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Main Business — Andriy Zakrevsky: In any case, in the next two years, we can expect power outages


Andriy Zakrevsky: In any case, in the next two years, we can expect power outages

20 May, 2024
Andriy Zakrevsky: In any case, in the next two years, we can expect power outages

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Even if energy specialists manage to eliminate the consequences of the recent Russian shelling, Ukrainians will have to live with an electricity deficit for another two years. This was stated by the director of the Energy Research Center, Oleksandr Kharchenko.

This news greatly worried people, so UNIAN turned to an expert in energy issues, Andriy Zakrevsky, chairman of the board of the Nafta and Gas of Ukraine association, for explanations. He explained why there is a critical shortage of generation and imports for the current level of consumption in the domestic energy system, how real the threat of a total blackout in Ukraine is, which regions will have to endure power outages the longest, and what needs to be done to reduce the load on the system and, accordingly, the risks of disconnection.

"Here's the situation in numbers. We have, roughly speaking, a basic 6-8 gigawatts of electricity generated by nuclear power plants. And our peak consumption is around 16-17 gigawatts of electricity. Our technical capability to receive assistance from abroad is about 3.7 gigawatts. In reality, it seems that we only have the ability to purchase and use this energy for just under 2 gigawatts without any problems. So, if during peak consumption we need 17 GW, we simply don't have the means to cover this difference.

According to documents, we can receive an additional 1.7 gigawatts. So, we can expand our import capacity to 3.7 gigawatts.

But in any case, there is and will be a peak shortage of electricity. Recently, it has reached more than 11 gigawatts.

We won't be able to install generators very quickly; their installation everywhere they're needed takes up to two years. Updating large thermal power stations also takes about two years. Therefore, in any case, we can expect power outages in the next two years.

Previously, we had a normal air defense system and reconnaissance. Then our air defense was exposed. And if in winter the Russians simply groped where to fly to hit the target, then after we ran out of air defense missiles and there was no operational reconnaissance regarding missile launcher flights, they simply "knocked out" the generation.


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So, at the moment when the Russians had the opportunity to reach our maneuverable generation, they took advantage of it. Nothing has changed, they continue to destroy us as they wanted. It's just that they didn't have such an opportunity before. And now, because our partners did not provide us with enough air defense missiles, this ended so negatively for us at the end of winter.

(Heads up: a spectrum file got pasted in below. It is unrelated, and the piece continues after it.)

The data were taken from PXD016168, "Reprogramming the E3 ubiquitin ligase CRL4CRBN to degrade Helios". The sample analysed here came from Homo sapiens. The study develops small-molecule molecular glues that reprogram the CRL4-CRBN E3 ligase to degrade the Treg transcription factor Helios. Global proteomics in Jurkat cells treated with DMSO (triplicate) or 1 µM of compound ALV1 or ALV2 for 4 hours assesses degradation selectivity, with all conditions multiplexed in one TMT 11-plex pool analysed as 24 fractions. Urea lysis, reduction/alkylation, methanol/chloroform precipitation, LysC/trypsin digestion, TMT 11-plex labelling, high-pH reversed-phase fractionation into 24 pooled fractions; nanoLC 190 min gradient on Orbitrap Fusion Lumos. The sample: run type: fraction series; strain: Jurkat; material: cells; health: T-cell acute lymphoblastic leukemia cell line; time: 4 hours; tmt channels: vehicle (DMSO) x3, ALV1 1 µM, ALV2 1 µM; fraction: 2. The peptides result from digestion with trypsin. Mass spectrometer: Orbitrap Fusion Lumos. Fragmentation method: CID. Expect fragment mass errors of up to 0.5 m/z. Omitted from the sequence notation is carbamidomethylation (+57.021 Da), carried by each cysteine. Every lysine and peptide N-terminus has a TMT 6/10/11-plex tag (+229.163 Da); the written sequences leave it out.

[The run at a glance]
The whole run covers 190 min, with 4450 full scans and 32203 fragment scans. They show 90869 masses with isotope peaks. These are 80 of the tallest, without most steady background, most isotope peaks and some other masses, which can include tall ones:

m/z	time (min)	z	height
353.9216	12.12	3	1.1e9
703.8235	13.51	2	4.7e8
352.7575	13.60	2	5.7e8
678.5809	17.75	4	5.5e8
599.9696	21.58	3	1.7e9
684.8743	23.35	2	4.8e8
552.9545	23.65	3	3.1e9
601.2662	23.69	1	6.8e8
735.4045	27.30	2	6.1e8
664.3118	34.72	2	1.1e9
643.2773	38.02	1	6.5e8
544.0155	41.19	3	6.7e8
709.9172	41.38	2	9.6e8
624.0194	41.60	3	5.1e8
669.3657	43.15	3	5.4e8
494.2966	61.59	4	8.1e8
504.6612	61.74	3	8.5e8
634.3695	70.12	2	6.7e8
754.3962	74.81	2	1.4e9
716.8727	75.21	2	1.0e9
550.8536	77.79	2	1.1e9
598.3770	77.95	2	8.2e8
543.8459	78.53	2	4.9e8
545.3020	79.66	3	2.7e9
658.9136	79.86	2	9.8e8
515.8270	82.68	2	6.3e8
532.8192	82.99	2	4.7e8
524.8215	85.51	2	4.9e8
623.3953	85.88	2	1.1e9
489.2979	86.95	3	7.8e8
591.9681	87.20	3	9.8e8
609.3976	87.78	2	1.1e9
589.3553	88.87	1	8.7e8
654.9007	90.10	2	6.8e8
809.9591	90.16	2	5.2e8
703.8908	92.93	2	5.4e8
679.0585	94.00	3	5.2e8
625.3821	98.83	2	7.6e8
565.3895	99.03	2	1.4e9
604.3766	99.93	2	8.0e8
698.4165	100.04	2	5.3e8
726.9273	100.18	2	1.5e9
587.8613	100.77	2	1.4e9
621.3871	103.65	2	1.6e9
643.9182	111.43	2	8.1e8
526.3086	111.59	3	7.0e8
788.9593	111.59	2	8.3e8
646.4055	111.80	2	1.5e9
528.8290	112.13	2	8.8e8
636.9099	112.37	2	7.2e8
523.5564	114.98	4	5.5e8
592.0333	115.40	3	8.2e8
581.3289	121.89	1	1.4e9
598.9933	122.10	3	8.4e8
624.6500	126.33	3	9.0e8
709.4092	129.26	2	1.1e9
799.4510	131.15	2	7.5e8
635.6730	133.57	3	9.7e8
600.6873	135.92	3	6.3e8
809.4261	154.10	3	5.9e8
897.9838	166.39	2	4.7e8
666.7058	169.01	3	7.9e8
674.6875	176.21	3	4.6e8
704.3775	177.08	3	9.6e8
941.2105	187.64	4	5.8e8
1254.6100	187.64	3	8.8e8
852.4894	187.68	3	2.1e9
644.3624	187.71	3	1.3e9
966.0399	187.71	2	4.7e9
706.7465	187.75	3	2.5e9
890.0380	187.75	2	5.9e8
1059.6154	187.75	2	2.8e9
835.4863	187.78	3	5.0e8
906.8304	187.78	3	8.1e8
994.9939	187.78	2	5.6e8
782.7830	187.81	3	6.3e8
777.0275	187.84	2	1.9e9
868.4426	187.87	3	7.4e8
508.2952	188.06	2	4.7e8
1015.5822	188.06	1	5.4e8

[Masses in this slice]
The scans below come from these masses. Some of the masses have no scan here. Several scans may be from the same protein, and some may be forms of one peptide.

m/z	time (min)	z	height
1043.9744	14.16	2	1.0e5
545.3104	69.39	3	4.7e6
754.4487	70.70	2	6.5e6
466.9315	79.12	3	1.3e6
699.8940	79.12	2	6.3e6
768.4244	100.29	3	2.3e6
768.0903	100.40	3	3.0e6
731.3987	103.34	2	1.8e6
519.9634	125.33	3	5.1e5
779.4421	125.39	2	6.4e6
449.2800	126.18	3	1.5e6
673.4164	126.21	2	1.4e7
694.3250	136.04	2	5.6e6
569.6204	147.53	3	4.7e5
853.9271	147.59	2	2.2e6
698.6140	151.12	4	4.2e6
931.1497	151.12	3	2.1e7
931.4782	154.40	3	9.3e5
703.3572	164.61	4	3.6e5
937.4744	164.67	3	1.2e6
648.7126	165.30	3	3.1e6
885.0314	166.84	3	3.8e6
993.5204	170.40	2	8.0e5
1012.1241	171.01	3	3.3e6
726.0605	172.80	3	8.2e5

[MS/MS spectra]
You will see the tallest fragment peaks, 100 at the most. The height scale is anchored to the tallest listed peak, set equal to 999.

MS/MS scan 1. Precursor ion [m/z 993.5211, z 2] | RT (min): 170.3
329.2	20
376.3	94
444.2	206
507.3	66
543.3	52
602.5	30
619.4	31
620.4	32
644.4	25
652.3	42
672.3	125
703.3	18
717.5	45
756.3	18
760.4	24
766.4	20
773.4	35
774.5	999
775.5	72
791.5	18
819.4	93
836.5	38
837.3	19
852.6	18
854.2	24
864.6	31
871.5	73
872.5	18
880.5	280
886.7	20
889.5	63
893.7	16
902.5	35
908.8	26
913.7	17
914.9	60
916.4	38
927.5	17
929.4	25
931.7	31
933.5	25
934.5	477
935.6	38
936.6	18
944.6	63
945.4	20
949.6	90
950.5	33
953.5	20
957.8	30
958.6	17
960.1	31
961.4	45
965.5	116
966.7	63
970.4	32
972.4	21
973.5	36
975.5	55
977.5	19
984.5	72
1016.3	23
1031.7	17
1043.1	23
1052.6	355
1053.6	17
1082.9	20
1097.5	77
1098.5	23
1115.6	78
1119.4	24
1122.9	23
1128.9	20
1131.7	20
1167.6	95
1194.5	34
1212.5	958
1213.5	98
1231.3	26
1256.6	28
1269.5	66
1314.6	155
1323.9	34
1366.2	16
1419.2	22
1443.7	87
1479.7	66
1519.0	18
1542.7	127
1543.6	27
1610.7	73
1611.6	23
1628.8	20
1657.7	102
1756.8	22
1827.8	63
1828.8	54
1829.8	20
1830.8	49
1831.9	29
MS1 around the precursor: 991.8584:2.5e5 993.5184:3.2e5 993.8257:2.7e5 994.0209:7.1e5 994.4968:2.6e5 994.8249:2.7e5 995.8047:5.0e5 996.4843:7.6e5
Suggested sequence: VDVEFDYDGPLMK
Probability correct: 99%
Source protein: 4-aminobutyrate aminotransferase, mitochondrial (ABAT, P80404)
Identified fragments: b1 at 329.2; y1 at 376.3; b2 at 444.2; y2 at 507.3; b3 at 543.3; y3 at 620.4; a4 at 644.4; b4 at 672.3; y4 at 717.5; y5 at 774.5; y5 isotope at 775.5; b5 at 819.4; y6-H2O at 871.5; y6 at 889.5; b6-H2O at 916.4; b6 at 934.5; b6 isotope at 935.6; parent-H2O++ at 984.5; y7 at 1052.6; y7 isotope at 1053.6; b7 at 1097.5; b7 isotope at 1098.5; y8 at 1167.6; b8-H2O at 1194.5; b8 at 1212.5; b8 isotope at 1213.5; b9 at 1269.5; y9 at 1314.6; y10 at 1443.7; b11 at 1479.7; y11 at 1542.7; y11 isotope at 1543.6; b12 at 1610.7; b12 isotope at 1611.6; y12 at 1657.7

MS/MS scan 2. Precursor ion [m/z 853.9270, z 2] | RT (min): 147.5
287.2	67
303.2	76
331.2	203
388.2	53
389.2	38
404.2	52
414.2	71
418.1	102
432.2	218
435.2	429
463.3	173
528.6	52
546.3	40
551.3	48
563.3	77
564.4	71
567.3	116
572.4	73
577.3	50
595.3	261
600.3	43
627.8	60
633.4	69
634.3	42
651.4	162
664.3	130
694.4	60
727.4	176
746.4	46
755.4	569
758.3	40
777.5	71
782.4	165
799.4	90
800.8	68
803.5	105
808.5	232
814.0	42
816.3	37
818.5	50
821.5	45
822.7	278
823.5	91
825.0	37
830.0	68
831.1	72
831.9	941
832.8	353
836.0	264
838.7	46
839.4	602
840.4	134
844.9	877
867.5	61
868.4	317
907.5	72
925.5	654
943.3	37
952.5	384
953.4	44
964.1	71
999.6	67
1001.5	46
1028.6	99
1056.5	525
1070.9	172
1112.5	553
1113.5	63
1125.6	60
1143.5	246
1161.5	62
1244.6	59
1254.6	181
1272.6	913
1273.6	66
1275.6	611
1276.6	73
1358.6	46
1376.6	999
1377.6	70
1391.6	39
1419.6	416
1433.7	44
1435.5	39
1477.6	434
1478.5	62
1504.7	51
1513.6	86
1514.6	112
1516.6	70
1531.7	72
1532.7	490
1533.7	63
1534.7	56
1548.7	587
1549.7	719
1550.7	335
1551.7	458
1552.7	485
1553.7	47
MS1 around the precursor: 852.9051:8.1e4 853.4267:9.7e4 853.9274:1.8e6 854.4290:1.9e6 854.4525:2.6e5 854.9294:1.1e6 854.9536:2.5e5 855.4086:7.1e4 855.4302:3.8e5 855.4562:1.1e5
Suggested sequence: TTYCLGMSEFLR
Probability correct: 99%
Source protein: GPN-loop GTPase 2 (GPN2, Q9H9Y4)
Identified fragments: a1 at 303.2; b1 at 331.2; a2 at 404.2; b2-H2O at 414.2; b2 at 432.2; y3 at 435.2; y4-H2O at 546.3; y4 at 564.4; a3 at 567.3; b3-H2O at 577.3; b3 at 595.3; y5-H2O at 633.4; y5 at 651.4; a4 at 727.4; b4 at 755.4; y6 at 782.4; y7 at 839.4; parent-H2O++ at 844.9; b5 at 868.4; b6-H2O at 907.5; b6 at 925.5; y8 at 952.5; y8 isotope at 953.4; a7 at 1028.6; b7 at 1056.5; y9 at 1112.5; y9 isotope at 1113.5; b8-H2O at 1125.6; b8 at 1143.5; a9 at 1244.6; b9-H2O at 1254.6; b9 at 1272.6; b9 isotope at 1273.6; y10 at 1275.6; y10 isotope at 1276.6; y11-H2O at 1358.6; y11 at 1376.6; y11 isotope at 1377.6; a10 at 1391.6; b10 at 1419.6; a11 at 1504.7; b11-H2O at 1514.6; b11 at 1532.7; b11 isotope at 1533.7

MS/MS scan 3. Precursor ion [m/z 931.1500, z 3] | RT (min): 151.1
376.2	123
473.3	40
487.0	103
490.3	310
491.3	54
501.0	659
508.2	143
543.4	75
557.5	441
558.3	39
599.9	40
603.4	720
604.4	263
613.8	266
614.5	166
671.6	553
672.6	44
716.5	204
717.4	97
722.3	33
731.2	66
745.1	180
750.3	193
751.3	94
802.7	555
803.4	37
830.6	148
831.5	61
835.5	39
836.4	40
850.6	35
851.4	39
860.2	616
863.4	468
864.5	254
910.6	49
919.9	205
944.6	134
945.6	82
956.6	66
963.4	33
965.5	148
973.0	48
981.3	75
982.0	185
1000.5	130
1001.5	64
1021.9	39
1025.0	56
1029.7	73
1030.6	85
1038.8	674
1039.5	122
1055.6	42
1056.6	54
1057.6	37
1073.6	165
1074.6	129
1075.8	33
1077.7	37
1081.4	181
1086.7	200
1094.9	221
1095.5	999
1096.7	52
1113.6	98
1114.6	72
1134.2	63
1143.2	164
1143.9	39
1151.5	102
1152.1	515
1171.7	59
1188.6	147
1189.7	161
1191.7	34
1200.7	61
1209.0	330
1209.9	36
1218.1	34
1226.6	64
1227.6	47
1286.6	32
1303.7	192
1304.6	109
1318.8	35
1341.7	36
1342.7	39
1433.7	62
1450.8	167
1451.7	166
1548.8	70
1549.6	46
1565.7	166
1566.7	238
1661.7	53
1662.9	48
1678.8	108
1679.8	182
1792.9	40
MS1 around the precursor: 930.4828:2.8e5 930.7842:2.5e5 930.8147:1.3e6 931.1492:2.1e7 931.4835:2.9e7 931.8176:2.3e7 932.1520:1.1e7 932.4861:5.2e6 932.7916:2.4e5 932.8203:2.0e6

We have nuclear generation, and it's not going anywhere. It's just that during peak consumption, we will have no electricity. This applies to all regions except Sumy, Kharkiv, Zaporizhzhia, Kherson, Dnipro, Mykolaiv, and Odessa. There could be blackouts there. Because if the Russians strike at the crossings over the Dnipro and the Kyiv junctions - which affects Kharkiv and Sumy - then we simply won't be able to deliver even the imports and the electricity we have in Western Ukraine there.

Blackouts across the country cannot happen at all. We have enough basic generation to maintain a normal state of the power grid, except during peak consumption hours. Our nuclear energy provides a sufficient amount of electricity. Moreover, our solar power plants work perfectly well. Lviv and Chernivtsi regions can easily provide themselves with solar energy during the day.

We have no problems with nighttime and daytime consumption. During the day - thanks to alternative energy sources, and at night - thanks to nuclear energy. Our only problem is with peak loads on the power grid.

Peak loads on the power grid are caused not by industry, but by ordinary consumers. So instead of staying at home, go to a cafe in the evening. Businesses already pay more for electricity than ordinary consumers. So, buy coffee from them and bring them some money. At least they will pay taxes.

We don't have maneuverable generation. We have basic generation. We need normal market conditions, not emergency assistance.

We need to raise tariffs a bit. Because it's clear, when we buy electricity for 10 hryvnias and sell it for three, we are in the red by 7 hryvnias. We need to engage the market, buy Ecoflow (portable electricity storage), and spend time outdoors with our children.

It's a matter of changing consumption habits."

The Odessa Journal

The Odessa Journal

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